|Posted by EAA 790 Webmaster on November 27, 2012 at 2:35 PM|
By Paul Sindberg
This is what we are all told, but the truth is different from the inside, isn’t it? It all depends on your viewpoint and how you make decisions. When I started to fly I did whatever it took to have the flight completed successfully. I rated the experience as to how well I accomplished the mission of getting to my destination. Now that I have a few thousand hours under my logbook belt as it were, I have a different yardstick. I rate my flight as to how safely I accomplished it. If I operated it safely, but did not arrive at my destination that is fine with me. I have read so many accident reports wondering just how differently I would have responded. I am here to say that many pilots who were much better than me, are no longer here; yet here I am still flying. I have vowed to try my best to avoid those chains of errors that caused the NTSB reports I read.
I have come up with a set of unshakeable rules that don’t cover everything, but encompass an attitude and a responsibility to myself and my passengers. There may be times when you are flight testing a plane or flying the last flight out of Saigon and you need to operate differently, but that is as rare as getting a good landing at 3CK with the winds out of the north. I have a story of a flight (or 2 or 3) where I learned my lesson for each of these rules.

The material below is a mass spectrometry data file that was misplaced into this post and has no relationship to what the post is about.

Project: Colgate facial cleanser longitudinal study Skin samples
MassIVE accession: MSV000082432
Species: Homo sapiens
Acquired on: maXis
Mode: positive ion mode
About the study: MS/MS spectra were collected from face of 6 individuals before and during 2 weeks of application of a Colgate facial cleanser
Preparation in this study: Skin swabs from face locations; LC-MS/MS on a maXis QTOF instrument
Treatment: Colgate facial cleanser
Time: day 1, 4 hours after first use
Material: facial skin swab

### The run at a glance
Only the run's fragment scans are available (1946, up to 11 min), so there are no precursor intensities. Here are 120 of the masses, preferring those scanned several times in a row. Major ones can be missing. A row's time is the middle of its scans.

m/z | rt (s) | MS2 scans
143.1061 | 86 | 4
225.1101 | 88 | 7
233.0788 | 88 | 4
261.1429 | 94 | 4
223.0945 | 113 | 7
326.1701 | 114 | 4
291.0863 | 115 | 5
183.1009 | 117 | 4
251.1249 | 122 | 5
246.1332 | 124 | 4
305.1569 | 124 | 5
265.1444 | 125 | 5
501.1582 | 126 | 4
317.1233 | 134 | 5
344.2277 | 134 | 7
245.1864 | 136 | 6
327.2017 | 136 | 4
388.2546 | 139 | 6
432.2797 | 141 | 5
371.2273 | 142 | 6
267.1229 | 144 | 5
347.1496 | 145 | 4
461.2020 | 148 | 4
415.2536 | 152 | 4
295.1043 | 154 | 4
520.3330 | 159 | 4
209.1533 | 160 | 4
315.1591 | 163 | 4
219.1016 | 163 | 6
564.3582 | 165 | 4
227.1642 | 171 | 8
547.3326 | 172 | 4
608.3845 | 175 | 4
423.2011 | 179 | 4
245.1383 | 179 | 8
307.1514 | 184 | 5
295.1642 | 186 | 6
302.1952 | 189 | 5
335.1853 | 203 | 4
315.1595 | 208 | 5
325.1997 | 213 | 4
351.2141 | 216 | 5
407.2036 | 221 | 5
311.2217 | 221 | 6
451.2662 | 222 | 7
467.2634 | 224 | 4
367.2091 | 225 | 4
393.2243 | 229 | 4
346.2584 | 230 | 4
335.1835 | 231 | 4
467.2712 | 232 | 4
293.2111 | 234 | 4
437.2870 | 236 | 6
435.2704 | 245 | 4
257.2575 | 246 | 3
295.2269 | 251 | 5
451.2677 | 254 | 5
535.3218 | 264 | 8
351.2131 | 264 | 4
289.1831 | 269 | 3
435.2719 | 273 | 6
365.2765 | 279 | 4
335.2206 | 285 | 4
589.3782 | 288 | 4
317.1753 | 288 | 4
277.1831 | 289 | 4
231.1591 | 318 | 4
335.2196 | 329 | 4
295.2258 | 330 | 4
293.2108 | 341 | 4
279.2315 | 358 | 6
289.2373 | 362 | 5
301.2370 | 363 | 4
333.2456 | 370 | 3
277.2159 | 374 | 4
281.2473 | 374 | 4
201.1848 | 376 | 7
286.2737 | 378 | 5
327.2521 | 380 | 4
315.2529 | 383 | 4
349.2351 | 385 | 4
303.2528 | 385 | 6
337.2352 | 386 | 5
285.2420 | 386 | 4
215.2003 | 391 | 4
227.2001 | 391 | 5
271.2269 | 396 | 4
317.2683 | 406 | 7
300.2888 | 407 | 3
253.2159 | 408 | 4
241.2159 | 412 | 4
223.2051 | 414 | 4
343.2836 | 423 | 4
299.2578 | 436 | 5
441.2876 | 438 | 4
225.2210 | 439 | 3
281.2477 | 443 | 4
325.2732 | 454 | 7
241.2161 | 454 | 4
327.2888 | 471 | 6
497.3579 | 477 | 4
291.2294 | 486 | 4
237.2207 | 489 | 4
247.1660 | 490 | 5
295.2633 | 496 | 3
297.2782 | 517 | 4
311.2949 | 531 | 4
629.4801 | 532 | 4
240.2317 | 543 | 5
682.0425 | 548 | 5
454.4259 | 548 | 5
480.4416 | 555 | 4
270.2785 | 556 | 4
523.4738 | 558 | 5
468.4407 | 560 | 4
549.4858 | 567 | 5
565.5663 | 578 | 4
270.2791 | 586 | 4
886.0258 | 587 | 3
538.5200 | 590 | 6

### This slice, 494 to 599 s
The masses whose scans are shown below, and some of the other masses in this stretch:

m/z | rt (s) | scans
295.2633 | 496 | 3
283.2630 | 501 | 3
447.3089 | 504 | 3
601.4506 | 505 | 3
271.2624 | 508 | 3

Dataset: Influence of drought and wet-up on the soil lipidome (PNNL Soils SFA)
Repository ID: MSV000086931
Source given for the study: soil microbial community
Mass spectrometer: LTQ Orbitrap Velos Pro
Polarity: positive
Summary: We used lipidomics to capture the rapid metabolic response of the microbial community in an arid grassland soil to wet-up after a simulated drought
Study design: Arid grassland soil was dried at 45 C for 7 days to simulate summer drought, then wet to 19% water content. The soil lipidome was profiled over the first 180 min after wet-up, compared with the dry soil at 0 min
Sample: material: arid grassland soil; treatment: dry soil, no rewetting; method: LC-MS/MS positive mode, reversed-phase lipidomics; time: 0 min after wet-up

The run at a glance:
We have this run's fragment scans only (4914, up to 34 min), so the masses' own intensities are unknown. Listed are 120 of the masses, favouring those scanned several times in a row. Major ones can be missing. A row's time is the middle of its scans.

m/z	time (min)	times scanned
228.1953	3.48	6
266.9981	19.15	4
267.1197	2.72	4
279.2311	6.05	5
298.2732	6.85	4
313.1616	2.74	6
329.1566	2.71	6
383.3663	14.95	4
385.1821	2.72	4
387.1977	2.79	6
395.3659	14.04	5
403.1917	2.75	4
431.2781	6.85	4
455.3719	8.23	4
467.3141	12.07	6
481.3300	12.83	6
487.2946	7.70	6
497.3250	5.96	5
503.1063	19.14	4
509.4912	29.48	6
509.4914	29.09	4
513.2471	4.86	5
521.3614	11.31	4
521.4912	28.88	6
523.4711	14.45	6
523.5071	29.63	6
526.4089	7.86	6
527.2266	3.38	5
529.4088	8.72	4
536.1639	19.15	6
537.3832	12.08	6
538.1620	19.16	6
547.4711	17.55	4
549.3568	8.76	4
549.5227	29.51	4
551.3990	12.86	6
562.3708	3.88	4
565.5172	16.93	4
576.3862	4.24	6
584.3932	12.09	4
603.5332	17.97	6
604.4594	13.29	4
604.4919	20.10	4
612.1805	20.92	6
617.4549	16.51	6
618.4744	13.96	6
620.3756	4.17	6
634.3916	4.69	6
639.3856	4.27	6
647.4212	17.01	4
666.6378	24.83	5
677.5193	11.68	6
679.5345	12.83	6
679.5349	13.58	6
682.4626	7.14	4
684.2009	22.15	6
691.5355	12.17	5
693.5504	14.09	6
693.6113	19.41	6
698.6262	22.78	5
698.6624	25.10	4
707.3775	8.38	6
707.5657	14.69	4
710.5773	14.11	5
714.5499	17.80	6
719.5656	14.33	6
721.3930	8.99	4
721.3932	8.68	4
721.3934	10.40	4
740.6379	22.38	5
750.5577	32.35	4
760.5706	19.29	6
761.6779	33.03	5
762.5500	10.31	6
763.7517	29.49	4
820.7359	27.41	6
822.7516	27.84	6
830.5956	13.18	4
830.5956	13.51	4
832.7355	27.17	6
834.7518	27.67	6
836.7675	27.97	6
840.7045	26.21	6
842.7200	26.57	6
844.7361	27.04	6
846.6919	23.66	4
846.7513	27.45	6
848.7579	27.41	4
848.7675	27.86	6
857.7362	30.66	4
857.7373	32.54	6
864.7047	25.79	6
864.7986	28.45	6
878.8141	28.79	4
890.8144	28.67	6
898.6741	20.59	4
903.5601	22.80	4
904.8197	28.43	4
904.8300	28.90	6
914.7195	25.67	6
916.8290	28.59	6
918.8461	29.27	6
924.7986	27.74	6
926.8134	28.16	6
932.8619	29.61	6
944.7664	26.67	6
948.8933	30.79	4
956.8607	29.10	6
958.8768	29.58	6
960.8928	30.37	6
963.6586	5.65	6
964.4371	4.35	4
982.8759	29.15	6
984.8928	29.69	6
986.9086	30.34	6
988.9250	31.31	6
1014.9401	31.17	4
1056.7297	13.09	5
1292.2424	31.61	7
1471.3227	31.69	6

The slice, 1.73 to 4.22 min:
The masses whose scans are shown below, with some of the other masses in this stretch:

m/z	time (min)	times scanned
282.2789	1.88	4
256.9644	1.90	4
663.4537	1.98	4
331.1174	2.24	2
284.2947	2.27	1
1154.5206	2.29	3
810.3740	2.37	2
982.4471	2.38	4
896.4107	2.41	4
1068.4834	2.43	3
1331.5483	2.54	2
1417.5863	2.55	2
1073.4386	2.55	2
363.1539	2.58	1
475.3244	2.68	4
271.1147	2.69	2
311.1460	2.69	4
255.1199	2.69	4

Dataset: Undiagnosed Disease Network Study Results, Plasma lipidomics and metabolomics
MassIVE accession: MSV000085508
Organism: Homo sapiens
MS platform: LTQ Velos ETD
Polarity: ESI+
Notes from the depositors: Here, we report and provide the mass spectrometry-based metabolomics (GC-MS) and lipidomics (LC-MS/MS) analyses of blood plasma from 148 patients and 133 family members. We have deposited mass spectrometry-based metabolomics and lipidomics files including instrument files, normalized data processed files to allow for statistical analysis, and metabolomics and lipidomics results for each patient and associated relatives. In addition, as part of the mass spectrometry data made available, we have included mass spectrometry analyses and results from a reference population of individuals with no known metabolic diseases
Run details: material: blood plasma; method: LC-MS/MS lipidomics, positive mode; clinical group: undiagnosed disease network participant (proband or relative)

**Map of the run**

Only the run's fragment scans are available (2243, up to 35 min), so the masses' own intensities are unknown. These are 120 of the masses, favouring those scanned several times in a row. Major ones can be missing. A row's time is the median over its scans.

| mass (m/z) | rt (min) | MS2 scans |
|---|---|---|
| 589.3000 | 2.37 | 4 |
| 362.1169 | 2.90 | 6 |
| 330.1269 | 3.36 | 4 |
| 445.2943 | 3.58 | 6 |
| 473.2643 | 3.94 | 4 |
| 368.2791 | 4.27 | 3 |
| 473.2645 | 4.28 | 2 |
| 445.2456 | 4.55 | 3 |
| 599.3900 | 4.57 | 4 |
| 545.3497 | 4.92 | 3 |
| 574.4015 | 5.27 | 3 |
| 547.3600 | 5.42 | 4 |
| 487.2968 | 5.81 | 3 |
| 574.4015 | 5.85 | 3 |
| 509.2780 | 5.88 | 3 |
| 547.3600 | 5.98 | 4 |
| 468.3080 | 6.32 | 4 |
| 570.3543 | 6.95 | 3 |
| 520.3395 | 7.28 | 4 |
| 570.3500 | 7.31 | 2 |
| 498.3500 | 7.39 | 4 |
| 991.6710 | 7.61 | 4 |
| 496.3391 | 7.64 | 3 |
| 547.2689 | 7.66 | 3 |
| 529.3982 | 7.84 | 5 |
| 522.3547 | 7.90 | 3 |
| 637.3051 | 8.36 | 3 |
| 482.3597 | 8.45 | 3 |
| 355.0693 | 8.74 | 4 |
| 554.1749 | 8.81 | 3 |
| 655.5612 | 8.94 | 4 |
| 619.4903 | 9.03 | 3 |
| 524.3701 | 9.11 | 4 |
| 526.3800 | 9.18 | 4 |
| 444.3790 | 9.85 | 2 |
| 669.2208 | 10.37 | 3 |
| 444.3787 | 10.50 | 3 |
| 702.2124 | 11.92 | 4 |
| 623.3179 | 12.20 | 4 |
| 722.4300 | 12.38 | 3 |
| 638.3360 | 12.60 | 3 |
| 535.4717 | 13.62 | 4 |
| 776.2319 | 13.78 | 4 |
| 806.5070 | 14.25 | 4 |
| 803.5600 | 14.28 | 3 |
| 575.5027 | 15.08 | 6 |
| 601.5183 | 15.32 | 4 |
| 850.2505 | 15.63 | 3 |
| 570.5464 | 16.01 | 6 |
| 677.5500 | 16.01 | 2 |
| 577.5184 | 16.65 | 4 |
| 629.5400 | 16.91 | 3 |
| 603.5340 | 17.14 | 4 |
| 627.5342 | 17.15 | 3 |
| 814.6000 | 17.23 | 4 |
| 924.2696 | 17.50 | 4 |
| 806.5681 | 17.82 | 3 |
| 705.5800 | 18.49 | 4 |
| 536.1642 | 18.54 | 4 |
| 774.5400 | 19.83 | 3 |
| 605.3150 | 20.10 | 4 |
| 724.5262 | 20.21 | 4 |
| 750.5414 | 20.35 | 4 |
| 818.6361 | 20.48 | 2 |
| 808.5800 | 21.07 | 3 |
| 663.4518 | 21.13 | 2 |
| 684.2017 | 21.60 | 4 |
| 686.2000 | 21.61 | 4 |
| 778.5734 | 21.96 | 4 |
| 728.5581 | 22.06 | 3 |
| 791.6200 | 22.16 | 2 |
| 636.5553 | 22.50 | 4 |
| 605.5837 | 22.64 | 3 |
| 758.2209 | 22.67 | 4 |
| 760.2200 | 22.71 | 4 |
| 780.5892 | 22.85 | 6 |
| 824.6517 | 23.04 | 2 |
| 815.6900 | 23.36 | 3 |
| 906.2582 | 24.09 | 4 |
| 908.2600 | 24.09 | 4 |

Here is what I propose for the Safe Pilots rulebook:
- I will not operate in the grey area. Anything outside of known airplane capabilities is not to be performed. No extra weight, No flights into “just a little icing”, No “This runway should be long enough”.
- I will not push the envelope. I don’t wonder how this non-aerobatic plane will roll.
- I don’t just do what is reasonable, I do what is needed to be a safe pilot. Even if I just landed 10 minutes ago, I will still do a walkaround.
- I will not scud run. I will not use water towers to navigate by because the ceiling is too low to get higher.
- I will not be uncertain of where I am. I will pay attention to my flight and make sure I know what airspace I am operating in.
- I will not let my plane enter airspace that my mind has not already planned on.
- I will not hope that I have enough fuel to make it.
- I know that sometimes I will have to land at an alternate airport and that might result in an extended delay in my trip. An extra day is a cheap price to pay.
- I will always use my checklist. ALWAYS.
- I never think, “Everything will be OK once I land, let me just land.”
- I will not be surprised by weather because I did not learn what I could ahead of time.
- I will go around if I don’t see the runway at minimums.
- If I am the PIC , I will not allow my decisions to be dictated by others. I value their input but I will not be dictated to.
- I will not allow ATC to compromise my safety.
We are taught Spins during our training so that we don’t have to re-learn what countless pilots before us had to learn only during a spin. We have already decided what we are going to do if we find ourselves in that awkward position. I have already decided I won’t be pushing an approach below mins when I could have diverted an hour ago. Make the decision before you are confronted with it.
If you have any other rules I would love to hear them. Send them to me at [email protected]
Aviation doesn’t have to be stressful, if things are not fully up to par, DON’T GO.
Categories: Safety Corner